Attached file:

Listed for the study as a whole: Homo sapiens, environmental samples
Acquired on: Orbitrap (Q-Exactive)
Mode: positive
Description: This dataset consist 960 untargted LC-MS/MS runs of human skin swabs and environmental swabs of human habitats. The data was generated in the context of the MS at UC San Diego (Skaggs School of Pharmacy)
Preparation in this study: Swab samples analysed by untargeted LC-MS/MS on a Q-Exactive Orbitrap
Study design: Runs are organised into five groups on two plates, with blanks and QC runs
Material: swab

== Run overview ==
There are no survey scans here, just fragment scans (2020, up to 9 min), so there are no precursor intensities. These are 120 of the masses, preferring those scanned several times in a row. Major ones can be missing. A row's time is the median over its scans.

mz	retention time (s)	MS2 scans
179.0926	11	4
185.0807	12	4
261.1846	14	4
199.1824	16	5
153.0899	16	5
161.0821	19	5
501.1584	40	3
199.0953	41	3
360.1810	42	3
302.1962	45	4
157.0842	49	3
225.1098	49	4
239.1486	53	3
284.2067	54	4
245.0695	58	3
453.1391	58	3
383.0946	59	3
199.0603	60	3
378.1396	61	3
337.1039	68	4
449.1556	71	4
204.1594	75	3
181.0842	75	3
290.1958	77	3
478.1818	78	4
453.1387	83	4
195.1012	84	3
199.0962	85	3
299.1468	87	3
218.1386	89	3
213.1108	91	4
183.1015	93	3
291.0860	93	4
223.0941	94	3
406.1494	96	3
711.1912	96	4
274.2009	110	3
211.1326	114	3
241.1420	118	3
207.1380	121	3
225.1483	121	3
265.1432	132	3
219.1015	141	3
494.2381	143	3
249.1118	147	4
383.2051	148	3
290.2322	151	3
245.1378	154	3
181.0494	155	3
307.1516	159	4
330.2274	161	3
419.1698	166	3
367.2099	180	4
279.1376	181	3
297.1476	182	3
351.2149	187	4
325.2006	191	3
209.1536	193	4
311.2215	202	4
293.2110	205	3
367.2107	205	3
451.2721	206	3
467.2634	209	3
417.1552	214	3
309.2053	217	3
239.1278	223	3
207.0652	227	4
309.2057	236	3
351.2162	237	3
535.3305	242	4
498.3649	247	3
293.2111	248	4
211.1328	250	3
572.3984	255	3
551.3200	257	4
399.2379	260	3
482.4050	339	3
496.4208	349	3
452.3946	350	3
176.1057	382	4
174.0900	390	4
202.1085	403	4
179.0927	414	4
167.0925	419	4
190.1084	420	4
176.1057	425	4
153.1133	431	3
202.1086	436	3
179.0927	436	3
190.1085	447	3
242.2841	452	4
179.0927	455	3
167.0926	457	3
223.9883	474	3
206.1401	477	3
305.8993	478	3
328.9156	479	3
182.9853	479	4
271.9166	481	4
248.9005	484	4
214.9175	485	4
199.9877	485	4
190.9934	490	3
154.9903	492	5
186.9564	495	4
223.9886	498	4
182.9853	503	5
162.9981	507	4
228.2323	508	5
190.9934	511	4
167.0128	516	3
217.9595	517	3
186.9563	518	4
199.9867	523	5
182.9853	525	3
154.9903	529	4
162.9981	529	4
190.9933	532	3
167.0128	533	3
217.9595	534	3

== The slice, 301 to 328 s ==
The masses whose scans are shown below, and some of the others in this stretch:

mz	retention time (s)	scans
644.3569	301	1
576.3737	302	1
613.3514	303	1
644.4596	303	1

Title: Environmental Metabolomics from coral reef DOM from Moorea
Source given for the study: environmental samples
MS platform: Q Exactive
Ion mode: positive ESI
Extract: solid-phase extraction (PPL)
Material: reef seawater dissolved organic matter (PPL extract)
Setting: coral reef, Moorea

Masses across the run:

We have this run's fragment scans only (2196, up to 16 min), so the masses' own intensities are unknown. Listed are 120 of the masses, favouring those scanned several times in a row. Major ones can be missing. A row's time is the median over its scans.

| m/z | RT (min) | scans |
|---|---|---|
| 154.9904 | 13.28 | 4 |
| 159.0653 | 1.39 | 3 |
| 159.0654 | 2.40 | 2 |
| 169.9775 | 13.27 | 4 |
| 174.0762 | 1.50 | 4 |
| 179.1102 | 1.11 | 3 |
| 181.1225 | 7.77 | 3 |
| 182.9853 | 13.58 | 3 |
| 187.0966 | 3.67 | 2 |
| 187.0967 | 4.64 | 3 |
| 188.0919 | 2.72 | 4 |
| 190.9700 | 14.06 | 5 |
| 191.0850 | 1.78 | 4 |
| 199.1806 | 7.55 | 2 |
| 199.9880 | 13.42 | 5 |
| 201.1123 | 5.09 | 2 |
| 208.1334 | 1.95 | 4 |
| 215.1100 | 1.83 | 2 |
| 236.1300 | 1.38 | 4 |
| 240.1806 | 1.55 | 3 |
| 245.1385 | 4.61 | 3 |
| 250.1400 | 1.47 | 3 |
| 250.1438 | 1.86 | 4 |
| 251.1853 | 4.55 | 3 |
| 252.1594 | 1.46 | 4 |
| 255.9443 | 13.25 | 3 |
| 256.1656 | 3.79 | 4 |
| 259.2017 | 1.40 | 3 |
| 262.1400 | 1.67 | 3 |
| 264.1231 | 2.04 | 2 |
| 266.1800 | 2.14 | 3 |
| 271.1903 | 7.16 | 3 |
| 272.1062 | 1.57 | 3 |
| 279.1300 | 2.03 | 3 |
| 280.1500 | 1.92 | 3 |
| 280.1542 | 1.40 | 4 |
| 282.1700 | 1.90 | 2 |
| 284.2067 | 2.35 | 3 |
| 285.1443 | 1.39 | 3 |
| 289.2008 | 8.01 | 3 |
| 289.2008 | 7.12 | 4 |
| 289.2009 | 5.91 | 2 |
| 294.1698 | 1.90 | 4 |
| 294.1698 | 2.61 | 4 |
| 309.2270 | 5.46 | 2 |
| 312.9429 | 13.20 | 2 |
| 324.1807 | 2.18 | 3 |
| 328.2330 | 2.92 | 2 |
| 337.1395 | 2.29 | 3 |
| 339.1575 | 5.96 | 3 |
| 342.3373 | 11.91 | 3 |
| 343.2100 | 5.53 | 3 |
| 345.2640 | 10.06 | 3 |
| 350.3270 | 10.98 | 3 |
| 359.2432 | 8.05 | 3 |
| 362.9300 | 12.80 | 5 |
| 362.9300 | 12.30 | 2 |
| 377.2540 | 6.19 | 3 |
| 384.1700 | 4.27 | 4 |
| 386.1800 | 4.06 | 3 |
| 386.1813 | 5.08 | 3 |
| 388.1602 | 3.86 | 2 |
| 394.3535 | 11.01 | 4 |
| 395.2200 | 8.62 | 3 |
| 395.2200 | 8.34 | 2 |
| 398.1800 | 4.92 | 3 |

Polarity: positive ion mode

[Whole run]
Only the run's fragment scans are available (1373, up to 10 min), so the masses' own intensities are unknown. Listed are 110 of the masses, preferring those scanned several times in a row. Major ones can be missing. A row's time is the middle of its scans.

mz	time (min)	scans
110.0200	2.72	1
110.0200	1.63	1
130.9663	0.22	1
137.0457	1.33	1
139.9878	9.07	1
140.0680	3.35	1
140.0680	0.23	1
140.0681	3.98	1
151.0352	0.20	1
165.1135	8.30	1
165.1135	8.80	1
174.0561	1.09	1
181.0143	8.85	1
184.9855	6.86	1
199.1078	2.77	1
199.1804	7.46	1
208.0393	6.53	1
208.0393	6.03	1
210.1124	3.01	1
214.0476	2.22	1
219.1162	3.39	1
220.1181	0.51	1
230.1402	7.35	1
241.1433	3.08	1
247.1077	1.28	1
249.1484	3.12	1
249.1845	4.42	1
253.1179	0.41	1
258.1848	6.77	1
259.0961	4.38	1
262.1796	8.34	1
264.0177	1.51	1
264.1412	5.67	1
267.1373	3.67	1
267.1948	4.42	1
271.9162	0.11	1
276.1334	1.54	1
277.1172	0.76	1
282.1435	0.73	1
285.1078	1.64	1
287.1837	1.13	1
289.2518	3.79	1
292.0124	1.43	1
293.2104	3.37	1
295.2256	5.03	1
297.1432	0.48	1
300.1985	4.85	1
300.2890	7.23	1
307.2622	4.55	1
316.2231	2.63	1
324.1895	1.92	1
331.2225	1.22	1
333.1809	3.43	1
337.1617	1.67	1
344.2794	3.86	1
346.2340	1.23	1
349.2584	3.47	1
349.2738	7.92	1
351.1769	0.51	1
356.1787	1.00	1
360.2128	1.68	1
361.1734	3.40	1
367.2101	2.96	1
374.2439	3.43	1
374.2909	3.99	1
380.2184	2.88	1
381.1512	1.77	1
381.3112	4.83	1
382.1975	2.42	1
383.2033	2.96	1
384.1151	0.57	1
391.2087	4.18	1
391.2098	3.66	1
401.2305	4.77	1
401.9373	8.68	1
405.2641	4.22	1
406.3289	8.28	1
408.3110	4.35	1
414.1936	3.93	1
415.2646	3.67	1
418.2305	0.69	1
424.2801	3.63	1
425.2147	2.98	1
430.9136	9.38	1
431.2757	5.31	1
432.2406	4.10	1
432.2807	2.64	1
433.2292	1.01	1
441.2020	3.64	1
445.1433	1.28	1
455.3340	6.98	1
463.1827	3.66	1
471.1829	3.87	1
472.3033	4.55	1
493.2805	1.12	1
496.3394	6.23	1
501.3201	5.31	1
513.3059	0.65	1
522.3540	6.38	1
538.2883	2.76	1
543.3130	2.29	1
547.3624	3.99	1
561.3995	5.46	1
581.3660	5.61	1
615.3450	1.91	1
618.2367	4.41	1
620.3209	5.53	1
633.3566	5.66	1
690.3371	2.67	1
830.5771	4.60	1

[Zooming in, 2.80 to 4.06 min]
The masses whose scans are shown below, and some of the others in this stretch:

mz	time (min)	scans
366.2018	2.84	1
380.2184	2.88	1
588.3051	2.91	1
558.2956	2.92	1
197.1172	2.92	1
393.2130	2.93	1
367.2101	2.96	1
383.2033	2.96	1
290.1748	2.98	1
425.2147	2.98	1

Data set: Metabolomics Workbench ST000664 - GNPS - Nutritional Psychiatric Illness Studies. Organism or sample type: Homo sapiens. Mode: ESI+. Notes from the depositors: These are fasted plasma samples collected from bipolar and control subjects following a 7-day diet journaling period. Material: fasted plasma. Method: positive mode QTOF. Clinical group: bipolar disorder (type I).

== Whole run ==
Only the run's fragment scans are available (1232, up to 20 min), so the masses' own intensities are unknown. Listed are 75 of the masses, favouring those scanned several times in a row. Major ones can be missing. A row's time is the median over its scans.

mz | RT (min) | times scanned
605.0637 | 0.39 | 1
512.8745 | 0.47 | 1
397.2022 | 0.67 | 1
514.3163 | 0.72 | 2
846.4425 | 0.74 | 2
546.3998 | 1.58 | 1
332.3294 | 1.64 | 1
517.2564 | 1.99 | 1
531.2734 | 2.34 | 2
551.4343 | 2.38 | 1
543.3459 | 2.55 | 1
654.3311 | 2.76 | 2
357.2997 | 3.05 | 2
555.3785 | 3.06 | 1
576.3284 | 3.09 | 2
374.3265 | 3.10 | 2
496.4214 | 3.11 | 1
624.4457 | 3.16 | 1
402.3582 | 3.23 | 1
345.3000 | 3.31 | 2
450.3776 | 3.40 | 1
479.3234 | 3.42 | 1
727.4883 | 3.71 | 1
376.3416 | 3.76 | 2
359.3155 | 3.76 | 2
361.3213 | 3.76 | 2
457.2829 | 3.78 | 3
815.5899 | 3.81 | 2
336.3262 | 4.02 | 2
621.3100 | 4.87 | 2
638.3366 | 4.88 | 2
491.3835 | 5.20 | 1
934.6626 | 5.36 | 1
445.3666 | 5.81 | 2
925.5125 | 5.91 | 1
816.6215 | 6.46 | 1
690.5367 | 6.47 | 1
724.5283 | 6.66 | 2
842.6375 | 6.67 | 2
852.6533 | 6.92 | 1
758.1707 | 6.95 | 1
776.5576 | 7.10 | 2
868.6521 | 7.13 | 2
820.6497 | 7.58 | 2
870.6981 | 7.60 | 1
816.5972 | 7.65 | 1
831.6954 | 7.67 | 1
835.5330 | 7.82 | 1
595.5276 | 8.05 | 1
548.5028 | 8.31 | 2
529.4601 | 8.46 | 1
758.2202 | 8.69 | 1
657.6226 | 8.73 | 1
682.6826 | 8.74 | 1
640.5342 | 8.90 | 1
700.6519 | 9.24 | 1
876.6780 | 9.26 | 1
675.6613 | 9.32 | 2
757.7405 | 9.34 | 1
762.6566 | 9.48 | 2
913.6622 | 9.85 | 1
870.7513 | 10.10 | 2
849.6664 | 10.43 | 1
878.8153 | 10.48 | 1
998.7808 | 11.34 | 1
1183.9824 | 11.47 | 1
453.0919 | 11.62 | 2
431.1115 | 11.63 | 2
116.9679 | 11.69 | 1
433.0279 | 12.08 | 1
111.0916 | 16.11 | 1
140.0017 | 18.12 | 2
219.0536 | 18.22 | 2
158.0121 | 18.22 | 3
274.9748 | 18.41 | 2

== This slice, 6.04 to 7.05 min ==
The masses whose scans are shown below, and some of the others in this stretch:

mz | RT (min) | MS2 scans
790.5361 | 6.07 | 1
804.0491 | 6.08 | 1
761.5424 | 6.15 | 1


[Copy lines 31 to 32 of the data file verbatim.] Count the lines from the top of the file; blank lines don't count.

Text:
449.1556	71	4
204.1594	75	3